Emory Report

June 12, 2000

 Volume 52, No. 35

Subscribe now, avoid the wait

By Eric Rangus

The first Candler Series at Glenn was such a success that it's coming back for a return engagement.

Debuting during the 1999-2000 academic year, the Candler Series, which offered subscribers first chance at seats for a remarkable lineup of classical music concerts at Glenn Auditorium, was a hit from the beginning, and interest surpassed all expectations, said Kendall Simpson, director of the Concert Division.

"We didn't have a history of subscriptions, so we weren't sure how it would go," Simpson said. "By August 30 [the day individual tickets went on sale], we had sold out."

To accommodate the demand, a third subscription zone (Zone C, at the back of the orchestra and balcony sections) will be added for the 2000-01 season, increasing the number of subscriptions from 670 to 1,000. Glenn normally seats 1,200 for concerts, so a handful of single seats will remain available for each show.

Last year's strong lineup included internationally known musicians such as cellist Yo-Yo Ma and avant garde violinist Kennedy. The schedule for 2000-2001 looks to be just as intriguing. It includes:

· Pinchas Zukerman and Friends, Nov. 14: Zukerman, one of the world's foremost violinists, will be joined by Cynthia Phelps (viola), Ralph Kirschbaum (cello) and Yefim Bronfman (piano), for an evening of music drawn from his more than 90 recordings.

· Beaux Arts Trio with the Prague Chamber Orchestra, Feb. 20: The trio, founded 40 years ago by pianist Menahem Pressler, has set the standard by which all other piano trios are measured.

· Frederica von Stade with Chanticleer, March 5: The all-male chorus Chanticleer will back up the soaring voice of mezzo soprano von Stade, who has appeared not only with the New York Metropolitan Opera but with every major opera company in the U.S.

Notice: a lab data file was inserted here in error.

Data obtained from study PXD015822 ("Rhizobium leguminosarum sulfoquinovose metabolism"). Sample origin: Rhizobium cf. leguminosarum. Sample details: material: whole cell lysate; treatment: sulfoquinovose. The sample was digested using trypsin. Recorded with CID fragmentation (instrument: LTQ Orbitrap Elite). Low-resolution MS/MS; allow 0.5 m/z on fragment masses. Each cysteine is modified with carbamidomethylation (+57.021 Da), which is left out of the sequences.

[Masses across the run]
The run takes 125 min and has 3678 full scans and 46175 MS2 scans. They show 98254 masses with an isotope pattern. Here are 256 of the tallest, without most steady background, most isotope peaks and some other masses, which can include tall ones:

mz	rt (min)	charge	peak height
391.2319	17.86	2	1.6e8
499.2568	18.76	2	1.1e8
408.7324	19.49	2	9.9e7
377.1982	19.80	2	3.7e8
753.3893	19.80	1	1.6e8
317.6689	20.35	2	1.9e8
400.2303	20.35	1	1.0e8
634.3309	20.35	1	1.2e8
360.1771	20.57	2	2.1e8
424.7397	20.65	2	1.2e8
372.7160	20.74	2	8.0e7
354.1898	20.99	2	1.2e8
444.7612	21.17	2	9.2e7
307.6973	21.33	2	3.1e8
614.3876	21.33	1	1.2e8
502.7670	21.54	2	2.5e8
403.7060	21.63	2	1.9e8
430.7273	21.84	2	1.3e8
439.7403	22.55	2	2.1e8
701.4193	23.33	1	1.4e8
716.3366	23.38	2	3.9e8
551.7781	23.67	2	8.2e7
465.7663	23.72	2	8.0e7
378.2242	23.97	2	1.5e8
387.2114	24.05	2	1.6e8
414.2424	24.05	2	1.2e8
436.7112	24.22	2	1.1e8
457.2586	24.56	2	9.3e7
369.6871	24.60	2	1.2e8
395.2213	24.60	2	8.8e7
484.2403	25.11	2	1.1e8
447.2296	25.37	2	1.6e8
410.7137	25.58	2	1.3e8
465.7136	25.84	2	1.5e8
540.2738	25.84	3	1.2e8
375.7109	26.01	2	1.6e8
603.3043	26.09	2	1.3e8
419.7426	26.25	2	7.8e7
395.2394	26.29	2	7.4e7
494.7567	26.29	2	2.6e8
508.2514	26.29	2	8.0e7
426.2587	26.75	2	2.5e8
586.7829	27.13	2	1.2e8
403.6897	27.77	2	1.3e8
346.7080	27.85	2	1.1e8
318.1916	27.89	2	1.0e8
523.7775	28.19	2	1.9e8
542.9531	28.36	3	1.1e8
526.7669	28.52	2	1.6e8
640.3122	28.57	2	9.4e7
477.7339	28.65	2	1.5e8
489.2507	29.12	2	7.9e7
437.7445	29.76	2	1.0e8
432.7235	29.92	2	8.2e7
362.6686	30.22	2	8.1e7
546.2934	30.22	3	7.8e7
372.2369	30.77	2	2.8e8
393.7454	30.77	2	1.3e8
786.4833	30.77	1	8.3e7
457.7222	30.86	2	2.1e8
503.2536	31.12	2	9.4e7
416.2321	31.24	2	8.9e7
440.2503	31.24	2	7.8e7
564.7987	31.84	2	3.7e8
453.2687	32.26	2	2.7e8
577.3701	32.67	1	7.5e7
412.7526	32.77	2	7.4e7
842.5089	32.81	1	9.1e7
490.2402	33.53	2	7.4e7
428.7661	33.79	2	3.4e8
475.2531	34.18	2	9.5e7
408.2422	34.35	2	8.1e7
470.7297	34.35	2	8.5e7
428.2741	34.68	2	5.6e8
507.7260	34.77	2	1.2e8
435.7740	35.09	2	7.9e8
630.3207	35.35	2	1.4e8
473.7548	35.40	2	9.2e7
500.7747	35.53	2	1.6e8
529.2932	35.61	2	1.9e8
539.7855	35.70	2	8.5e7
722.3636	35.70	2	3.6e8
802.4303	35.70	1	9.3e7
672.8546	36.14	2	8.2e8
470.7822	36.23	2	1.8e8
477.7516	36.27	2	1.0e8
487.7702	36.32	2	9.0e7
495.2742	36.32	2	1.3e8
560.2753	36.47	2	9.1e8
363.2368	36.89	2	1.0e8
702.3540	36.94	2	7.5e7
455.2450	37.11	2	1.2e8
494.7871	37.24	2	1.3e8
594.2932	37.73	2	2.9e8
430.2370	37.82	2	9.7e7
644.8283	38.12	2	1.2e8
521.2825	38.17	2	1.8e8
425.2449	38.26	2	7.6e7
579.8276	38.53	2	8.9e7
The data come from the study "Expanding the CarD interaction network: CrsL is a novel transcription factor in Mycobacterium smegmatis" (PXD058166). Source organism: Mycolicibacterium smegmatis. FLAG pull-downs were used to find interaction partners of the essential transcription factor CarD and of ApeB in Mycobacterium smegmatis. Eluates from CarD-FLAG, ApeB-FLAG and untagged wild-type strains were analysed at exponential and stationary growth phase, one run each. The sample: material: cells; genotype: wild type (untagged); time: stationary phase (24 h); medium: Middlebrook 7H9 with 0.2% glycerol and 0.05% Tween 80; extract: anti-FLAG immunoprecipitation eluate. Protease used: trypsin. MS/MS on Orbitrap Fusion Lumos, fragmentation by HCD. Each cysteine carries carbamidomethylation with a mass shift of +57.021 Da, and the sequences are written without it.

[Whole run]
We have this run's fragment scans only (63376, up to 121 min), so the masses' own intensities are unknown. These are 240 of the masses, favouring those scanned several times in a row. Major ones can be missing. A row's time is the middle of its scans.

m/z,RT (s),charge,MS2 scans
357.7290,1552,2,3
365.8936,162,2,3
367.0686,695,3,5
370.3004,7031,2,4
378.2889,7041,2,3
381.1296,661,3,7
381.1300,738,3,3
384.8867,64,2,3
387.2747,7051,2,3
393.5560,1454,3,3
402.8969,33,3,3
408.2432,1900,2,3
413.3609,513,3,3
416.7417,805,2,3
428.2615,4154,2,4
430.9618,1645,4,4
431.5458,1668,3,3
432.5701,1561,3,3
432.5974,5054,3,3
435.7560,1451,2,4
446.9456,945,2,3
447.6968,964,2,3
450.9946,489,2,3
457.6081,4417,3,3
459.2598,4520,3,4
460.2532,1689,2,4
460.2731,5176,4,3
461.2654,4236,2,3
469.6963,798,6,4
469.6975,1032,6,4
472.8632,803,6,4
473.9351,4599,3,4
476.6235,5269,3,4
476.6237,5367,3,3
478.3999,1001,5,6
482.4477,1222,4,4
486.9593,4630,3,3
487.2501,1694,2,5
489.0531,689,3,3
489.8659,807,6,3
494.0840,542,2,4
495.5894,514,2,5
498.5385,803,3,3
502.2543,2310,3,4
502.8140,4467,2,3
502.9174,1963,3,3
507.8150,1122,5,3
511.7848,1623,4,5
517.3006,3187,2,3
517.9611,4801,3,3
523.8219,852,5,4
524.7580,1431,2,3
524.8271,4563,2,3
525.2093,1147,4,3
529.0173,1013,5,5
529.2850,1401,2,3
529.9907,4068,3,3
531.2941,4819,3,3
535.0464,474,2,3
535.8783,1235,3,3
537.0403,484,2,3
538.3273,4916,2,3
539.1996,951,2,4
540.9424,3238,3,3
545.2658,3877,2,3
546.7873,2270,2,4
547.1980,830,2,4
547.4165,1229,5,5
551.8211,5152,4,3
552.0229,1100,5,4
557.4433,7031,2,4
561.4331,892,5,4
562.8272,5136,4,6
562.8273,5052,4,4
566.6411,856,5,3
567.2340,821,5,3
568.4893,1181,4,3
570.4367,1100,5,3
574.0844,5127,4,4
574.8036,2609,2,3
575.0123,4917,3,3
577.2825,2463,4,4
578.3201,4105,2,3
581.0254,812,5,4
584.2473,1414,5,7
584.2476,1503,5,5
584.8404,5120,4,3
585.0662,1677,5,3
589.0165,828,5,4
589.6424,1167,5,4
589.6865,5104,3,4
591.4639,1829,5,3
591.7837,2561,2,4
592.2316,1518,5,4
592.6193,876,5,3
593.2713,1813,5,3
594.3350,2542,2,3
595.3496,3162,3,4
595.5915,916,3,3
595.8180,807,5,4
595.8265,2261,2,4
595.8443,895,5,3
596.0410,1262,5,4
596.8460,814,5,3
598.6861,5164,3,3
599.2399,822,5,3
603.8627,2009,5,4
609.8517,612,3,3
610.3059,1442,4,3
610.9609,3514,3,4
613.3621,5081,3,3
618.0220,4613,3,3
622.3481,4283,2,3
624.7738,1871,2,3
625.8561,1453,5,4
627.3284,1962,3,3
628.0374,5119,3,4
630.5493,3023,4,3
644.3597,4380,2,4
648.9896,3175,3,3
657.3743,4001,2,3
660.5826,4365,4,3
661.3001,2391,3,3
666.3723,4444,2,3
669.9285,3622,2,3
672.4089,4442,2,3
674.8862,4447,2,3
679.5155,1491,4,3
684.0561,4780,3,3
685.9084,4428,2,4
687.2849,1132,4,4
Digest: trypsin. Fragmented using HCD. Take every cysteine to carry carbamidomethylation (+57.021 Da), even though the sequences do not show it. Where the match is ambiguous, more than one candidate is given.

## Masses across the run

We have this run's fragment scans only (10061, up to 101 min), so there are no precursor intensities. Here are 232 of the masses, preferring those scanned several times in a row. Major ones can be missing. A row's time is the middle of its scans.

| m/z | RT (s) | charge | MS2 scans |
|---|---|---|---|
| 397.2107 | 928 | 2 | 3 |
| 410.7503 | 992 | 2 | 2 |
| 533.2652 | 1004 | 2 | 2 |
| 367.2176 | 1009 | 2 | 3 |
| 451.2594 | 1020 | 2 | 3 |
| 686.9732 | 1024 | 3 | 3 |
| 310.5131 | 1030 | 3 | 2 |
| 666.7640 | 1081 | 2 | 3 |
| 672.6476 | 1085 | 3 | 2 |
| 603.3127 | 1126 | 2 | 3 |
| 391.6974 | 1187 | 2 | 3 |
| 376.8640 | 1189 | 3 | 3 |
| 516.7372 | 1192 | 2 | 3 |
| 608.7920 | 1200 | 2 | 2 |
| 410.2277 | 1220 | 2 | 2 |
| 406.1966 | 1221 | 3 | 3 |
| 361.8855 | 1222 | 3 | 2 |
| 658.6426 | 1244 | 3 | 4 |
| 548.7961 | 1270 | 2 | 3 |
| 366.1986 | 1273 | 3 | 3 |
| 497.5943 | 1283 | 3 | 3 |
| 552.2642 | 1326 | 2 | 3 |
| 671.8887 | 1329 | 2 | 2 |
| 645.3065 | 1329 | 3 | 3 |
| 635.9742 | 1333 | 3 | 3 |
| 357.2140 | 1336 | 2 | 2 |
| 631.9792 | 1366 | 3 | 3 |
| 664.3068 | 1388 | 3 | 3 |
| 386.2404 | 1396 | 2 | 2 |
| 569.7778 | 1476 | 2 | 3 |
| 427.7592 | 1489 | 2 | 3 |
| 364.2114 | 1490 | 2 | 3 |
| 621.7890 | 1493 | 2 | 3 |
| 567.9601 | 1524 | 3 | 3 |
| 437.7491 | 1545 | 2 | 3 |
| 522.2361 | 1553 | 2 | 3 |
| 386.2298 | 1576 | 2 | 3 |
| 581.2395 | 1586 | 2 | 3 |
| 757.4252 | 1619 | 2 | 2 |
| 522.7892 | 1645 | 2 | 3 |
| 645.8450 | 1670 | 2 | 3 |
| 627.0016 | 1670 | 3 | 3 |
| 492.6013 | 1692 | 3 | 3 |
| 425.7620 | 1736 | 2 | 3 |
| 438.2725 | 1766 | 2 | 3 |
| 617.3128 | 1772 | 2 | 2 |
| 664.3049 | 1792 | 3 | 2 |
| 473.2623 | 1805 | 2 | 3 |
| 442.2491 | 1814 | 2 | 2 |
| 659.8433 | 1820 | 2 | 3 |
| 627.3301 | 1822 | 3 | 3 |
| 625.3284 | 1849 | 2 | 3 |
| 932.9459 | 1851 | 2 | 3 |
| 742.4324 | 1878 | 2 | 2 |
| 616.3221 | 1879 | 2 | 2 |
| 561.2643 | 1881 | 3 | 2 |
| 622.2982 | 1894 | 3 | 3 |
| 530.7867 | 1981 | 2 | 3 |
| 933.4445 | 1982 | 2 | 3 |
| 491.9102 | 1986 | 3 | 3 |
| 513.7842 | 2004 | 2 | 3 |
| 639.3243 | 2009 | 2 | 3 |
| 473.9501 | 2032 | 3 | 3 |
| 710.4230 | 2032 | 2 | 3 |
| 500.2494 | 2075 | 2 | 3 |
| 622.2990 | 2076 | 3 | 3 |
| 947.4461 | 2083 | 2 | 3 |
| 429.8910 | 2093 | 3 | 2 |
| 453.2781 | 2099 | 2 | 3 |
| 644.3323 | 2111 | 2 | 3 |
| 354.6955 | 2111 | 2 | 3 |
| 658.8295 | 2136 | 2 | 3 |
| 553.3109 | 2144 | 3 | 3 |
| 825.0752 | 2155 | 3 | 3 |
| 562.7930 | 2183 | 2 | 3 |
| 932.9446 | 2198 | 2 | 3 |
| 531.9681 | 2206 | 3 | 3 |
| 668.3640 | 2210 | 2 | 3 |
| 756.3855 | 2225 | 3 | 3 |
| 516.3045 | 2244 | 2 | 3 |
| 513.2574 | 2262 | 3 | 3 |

· Alicia de Larrocha, March 21: The Spanish pianist is known for her performances of classical and Spanish music. She has performed internationally since the late 1940s and first played in North America in 1965.

Subscribing offers quite a few benefits, not the least of which is price. Subscribers receive a 20 percent discount off regular ticket prices (ranging from $88 for front of the orchestra seating to $64 for rear balcony and rear orchestra), the ability to purchase seats before they go on sale to the public on Aug. 28, free replacement for lost tickets, and the convenience of bypassing the will-call window and phone purchase.

Subscribers also get first chance to buy tickets to two optional concerts featuring the pianist Ursula Oppens (who will perform with the Atlanta's Thamyris, Oct. 8) and a duo consisting of John McLaughlin on guitar and Zakir Hussein on tambla, Nov. 6. Tickets for both of these shows are $20.

Tens of thousands of brochures containing order forms were mailed to every University and hospital employee, as well as each person in the Emory box office database of previous event buyers. Despite this large mailing, subscriptions remain pretty much an Emory secret.

"There has been no advertising," Simpson said. "We wanted to give the Emory community the opportunity to get subscriptions before we do a full-fledged ad campaign throughout Atlanta. This was done to give the Emory folks first dibs, so to speak."

To subscribe, complete the order form and mail it to the Arts at Emory Box Office, DUC Drawer D, Atlanta, 30322-2400, or fax it to 404-727-4763. For more information or to charge tickets by phone, call the box office at 404-727-5050 or e-mail boxoffice@emory.edu.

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